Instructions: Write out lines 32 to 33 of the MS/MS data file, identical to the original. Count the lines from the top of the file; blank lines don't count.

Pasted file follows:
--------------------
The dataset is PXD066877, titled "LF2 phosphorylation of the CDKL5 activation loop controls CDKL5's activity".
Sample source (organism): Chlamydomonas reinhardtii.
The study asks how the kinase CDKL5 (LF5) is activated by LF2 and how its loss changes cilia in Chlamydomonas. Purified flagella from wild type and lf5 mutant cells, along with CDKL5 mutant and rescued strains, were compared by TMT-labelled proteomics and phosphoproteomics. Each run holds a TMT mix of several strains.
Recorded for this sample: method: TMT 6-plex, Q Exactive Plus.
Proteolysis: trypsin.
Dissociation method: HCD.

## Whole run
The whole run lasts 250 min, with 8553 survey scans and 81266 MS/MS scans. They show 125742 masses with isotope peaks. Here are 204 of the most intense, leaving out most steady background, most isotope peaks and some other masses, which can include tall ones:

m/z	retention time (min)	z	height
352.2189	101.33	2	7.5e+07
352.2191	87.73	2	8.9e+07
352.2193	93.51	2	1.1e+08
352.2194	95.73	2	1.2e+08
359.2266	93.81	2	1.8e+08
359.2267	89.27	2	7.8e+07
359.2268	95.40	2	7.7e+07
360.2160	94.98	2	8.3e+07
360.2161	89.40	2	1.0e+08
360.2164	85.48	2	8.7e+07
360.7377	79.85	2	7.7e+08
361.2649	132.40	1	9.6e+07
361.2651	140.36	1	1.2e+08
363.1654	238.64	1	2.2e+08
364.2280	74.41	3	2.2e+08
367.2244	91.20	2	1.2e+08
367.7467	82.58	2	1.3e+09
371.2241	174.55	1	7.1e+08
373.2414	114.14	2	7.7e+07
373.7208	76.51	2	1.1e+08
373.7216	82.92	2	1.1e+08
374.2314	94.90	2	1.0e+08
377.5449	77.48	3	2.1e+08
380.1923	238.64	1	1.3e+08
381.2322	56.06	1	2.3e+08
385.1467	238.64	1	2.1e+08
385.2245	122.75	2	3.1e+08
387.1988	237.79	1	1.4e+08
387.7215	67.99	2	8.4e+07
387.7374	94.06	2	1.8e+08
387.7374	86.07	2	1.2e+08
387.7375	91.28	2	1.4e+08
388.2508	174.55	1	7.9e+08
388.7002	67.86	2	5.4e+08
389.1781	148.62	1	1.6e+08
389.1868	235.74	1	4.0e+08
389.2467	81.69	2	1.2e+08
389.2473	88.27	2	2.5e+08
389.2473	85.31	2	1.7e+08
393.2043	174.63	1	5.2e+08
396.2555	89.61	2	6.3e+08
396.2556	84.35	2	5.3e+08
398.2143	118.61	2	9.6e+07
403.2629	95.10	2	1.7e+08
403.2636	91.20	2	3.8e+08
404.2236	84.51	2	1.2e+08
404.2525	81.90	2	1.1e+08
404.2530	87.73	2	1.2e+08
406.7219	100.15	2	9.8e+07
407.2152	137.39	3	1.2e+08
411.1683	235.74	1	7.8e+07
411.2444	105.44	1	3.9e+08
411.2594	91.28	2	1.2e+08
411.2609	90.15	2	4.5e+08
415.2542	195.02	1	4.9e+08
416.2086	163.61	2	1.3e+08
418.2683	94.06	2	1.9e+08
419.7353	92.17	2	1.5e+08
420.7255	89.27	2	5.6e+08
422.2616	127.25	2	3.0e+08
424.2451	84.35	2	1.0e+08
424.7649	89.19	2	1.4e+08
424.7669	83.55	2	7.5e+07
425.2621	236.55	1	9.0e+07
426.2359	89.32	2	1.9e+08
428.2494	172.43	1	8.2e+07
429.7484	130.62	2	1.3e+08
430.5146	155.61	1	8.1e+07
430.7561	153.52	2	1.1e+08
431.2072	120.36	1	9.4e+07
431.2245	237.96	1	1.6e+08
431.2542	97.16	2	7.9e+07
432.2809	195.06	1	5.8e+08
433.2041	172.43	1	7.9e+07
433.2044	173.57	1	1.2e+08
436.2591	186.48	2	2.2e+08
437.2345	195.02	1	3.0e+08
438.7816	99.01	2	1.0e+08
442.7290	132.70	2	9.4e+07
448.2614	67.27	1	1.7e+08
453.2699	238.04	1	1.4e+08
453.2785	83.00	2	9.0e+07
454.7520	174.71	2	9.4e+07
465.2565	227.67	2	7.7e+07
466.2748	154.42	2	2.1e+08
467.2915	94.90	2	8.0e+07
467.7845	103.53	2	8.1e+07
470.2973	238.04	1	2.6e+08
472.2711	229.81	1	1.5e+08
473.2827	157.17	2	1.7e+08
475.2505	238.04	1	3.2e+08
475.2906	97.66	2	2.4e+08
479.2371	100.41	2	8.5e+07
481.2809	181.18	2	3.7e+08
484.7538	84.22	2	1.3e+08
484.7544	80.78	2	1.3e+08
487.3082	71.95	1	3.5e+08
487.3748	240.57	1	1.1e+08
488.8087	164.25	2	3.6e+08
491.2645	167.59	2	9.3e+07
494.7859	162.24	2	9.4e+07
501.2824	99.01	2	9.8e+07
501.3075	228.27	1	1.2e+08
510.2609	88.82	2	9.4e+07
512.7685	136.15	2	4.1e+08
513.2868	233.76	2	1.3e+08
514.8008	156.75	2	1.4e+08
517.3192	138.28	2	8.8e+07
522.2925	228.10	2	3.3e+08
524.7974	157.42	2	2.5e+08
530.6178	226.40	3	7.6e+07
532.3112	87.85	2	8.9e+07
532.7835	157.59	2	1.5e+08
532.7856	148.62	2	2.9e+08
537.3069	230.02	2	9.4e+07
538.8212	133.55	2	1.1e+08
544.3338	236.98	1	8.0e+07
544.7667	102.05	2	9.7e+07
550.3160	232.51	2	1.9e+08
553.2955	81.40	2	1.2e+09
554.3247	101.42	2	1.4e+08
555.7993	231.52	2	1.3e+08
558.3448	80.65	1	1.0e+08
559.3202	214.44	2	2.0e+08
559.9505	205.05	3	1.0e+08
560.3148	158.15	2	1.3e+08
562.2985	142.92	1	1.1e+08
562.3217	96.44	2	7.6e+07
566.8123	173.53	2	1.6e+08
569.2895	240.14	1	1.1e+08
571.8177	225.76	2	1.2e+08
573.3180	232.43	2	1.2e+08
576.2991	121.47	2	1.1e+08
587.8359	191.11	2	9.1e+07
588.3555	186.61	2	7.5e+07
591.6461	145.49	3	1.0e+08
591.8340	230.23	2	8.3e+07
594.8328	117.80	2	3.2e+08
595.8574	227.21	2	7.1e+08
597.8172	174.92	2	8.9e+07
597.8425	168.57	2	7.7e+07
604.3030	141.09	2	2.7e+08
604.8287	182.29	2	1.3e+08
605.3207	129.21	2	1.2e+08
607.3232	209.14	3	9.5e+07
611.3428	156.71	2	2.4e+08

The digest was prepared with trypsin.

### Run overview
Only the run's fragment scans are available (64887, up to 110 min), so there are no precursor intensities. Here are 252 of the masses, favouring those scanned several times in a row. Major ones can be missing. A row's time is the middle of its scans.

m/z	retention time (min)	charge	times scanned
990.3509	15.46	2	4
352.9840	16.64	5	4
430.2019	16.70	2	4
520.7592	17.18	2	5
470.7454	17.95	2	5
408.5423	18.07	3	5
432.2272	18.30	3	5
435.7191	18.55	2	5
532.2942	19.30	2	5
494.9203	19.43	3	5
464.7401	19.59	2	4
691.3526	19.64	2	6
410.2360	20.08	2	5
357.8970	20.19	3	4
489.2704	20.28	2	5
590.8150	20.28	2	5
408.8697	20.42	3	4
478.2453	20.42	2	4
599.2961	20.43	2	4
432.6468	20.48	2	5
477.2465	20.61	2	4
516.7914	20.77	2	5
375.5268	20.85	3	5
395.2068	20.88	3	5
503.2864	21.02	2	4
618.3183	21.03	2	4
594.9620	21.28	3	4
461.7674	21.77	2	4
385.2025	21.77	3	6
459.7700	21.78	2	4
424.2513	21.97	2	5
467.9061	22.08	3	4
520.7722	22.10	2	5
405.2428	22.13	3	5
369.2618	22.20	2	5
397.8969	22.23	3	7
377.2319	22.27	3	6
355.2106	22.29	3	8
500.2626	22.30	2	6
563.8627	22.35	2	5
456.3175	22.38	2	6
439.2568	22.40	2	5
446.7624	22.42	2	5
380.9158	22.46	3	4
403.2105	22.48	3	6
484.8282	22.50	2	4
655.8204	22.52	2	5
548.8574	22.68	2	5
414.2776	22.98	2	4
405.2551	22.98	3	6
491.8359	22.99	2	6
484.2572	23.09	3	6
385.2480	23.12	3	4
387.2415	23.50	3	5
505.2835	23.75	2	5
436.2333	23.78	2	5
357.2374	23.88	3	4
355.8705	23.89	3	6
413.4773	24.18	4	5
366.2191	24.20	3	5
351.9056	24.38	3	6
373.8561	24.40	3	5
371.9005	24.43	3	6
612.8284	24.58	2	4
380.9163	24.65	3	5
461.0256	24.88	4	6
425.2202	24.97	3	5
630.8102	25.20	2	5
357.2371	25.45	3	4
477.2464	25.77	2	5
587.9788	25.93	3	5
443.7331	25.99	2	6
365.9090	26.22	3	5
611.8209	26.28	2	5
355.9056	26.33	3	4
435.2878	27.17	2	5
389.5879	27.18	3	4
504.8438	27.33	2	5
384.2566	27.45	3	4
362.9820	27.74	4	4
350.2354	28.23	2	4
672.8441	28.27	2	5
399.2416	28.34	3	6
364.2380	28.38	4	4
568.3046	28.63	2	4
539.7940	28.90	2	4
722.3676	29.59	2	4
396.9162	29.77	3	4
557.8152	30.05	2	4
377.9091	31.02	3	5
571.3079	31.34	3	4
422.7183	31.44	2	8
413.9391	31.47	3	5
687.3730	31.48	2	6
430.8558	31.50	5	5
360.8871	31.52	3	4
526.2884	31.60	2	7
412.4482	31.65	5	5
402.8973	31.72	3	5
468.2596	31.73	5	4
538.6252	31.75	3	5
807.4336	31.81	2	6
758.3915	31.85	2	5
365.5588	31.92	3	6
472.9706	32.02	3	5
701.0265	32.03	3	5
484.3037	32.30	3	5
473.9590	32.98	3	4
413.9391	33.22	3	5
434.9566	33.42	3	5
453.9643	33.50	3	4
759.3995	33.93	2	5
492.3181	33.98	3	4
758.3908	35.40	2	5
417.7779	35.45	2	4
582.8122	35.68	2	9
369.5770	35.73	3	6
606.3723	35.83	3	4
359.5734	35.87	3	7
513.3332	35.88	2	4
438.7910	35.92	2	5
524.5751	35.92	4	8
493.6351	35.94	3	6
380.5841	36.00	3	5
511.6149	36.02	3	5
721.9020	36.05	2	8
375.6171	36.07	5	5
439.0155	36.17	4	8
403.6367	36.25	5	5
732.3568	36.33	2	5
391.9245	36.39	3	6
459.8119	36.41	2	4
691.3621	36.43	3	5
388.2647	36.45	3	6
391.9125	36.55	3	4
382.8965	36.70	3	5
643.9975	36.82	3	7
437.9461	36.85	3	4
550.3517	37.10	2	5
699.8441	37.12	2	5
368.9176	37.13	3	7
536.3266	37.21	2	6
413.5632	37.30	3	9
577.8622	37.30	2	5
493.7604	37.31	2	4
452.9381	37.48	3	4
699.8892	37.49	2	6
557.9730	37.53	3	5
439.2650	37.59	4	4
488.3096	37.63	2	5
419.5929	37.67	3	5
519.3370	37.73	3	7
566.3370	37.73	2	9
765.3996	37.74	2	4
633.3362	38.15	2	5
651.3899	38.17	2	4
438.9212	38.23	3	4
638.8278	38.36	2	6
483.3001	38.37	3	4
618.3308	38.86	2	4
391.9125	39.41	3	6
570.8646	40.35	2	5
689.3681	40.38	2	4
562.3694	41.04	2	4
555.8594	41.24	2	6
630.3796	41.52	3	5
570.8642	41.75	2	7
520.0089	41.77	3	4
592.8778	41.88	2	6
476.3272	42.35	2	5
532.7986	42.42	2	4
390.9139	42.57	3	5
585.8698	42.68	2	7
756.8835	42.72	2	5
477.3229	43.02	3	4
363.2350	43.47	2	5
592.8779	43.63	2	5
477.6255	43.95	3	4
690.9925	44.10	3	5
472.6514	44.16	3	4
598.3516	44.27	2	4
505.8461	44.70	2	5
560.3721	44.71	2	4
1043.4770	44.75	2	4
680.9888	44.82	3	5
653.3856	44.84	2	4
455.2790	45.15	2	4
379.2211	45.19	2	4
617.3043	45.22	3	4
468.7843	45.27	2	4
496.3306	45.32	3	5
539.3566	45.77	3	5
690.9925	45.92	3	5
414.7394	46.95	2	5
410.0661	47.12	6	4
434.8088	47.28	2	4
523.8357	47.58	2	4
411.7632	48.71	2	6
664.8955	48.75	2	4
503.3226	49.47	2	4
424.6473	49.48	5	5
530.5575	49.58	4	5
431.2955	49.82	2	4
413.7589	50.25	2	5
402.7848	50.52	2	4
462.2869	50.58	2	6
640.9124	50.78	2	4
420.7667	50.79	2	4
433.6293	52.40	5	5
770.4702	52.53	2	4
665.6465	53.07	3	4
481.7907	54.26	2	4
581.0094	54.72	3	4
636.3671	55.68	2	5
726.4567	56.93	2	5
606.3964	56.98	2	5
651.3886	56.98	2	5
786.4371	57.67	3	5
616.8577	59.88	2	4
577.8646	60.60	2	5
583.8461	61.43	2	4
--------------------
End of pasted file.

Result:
377.5449	77.48	3	2.1e+08
380.1923	238.64	1	1.3e+08